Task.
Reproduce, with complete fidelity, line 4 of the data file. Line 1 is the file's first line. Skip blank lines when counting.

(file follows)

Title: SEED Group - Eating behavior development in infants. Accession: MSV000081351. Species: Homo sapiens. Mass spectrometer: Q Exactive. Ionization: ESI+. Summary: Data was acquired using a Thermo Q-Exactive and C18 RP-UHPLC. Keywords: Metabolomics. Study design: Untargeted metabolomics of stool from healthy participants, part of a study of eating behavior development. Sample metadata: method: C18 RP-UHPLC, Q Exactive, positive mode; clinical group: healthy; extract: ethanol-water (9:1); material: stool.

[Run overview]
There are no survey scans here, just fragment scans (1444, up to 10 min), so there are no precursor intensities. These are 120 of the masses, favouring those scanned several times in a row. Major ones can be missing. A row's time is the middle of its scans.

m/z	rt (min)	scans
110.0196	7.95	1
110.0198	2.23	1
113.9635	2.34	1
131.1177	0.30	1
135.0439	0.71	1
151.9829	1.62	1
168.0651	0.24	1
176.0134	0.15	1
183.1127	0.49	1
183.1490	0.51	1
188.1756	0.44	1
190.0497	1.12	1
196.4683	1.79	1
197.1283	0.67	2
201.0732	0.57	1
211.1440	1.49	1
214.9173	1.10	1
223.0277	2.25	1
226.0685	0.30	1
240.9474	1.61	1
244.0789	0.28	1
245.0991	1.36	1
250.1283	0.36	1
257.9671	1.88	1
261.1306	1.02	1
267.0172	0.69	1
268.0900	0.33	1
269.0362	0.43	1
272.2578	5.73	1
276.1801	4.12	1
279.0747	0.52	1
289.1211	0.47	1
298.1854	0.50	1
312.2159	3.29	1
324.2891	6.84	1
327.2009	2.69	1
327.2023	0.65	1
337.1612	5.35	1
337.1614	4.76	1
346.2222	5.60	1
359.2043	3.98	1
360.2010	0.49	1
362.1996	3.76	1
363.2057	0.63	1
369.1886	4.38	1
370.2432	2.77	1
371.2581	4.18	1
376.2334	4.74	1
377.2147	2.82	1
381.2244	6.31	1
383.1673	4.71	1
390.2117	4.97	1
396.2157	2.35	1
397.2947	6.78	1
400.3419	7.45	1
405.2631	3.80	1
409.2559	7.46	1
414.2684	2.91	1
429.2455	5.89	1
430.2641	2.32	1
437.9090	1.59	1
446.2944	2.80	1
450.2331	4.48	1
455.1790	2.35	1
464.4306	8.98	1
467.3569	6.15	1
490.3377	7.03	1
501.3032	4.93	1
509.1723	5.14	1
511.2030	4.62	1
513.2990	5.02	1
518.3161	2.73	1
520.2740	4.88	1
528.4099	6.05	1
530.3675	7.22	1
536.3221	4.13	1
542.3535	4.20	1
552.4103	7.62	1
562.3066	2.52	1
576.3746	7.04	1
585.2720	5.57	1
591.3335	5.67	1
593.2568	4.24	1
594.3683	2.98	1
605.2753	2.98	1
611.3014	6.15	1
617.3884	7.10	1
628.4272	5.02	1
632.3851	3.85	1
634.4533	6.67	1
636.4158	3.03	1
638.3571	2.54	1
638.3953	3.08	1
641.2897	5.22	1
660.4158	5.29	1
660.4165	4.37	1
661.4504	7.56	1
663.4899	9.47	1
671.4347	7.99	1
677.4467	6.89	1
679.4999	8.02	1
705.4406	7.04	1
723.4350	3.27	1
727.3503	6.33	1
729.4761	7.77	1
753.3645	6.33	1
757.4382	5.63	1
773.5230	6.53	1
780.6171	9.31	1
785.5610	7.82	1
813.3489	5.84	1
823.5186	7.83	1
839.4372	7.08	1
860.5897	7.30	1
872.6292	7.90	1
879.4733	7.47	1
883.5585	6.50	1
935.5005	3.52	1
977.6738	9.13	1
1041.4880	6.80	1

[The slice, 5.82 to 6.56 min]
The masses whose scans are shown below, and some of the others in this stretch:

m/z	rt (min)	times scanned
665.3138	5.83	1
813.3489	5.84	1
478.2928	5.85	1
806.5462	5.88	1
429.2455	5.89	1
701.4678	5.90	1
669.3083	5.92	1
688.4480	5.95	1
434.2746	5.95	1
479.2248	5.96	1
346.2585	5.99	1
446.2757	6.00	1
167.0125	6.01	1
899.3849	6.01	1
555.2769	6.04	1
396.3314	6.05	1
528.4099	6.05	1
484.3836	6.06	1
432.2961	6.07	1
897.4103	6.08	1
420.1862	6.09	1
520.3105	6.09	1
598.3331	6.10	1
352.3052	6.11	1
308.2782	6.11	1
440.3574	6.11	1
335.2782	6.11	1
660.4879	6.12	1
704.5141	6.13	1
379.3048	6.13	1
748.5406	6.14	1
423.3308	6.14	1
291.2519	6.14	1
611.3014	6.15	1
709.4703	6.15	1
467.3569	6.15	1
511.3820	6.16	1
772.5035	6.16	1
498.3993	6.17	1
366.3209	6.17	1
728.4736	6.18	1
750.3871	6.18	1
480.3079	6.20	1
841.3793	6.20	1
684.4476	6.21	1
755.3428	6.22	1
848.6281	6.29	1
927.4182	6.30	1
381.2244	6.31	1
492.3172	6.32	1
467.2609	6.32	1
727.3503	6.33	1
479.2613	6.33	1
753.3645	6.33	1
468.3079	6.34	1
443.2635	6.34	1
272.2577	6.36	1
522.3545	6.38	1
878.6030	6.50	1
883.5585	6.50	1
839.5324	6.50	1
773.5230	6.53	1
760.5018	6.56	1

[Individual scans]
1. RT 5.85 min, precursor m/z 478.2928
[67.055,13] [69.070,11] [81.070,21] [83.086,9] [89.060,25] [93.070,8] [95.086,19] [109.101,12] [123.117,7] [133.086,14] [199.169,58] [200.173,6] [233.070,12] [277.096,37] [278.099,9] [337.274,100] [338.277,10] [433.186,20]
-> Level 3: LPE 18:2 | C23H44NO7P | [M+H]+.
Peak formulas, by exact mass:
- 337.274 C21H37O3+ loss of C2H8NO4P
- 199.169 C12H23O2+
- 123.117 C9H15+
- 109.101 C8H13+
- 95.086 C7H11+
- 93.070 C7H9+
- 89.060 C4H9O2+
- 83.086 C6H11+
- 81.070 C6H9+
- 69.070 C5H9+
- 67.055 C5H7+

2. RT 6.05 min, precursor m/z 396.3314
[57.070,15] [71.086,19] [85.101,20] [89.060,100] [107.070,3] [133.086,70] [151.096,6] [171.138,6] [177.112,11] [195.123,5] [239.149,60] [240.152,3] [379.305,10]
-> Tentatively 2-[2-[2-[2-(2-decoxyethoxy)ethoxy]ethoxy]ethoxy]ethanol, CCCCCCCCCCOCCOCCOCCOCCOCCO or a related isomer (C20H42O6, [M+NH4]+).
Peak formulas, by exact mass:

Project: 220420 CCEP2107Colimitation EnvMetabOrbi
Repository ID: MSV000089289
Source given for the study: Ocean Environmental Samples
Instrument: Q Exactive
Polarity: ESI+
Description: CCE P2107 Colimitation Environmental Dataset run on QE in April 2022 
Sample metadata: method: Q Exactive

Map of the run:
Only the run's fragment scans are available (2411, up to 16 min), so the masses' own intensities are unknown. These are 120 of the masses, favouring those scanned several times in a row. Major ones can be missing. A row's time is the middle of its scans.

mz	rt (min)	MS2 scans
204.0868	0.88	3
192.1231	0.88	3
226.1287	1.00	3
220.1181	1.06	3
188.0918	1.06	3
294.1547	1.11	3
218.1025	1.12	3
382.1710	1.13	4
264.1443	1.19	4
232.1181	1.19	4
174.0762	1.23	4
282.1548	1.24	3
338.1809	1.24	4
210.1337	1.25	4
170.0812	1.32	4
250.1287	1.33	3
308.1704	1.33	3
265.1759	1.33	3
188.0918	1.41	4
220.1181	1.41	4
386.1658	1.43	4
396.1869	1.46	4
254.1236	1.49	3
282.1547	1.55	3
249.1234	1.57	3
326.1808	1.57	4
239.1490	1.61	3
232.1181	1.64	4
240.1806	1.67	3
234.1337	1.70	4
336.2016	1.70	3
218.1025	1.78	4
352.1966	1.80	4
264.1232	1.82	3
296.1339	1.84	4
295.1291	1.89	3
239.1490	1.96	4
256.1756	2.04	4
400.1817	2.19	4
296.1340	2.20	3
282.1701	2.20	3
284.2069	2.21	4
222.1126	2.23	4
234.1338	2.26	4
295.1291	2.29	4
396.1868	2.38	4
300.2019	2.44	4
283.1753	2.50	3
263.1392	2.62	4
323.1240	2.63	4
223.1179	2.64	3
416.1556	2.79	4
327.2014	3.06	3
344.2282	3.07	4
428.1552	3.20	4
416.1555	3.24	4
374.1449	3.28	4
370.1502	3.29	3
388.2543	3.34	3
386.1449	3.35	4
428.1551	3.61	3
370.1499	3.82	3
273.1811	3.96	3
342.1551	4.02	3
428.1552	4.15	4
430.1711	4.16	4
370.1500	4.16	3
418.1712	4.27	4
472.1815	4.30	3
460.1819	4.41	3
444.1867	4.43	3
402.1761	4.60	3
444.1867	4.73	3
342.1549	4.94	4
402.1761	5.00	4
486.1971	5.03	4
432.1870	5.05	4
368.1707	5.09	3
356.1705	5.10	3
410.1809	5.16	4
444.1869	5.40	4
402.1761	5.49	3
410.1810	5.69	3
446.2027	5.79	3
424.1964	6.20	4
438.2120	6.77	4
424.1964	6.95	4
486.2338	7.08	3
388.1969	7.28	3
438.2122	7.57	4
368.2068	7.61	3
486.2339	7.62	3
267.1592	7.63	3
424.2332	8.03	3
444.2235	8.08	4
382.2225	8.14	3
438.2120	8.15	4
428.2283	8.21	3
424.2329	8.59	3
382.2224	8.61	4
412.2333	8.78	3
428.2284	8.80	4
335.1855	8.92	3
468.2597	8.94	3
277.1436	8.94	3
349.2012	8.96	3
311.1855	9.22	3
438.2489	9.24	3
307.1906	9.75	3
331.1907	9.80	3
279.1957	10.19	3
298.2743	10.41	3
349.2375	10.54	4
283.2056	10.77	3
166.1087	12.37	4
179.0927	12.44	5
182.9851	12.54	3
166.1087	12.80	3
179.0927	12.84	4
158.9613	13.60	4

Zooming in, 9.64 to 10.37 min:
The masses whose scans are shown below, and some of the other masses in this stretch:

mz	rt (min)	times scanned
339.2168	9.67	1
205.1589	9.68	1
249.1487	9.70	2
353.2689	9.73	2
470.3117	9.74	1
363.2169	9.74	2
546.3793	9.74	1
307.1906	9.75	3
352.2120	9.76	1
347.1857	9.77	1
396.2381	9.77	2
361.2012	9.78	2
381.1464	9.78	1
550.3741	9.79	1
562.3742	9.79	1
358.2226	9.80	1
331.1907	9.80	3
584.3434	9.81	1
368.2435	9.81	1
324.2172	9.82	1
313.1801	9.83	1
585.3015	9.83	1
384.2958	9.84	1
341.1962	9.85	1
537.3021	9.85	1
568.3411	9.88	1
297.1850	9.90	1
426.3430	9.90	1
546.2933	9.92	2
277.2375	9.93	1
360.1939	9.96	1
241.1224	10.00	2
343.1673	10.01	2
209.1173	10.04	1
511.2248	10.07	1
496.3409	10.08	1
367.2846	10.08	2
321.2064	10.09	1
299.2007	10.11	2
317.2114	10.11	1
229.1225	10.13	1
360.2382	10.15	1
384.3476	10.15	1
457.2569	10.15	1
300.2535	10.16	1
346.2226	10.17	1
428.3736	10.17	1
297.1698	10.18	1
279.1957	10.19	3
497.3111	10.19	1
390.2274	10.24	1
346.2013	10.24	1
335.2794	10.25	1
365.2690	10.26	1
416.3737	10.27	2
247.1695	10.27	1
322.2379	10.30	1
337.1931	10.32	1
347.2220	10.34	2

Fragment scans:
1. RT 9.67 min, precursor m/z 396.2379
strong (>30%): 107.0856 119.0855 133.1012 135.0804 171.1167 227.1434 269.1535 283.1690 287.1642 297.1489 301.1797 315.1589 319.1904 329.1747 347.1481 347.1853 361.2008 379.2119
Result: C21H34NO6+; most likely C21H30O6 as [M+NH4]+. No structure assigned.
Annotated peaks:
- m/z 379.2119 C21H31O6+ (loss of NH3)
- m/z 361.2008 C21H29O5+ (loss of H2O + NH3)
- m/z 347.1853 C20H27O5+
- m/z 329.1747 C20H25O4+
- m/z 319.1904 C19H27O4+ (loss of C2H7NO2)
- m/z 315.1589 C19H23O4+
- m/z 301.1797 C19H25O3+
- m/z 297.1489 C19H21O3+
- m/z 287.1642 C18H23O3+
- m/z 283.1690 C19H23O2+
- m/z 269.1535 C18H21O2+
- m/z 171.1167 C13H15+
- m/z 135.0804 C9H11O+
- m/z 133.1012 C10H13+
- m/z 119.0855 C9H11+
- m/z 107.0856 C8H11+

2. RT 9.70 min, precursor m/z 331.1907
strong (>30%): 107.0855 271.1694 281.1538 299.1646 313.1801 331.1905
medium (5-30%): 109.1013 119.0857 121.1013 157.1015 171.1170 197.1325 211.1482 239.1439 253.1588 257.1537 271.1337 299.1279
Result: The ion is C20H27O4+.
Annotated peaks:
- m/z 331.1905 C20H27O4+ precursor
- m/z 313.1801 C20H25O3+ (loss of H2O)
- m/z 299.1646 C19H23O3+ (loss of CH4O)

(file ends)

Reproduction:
m/z	rt (min)	scans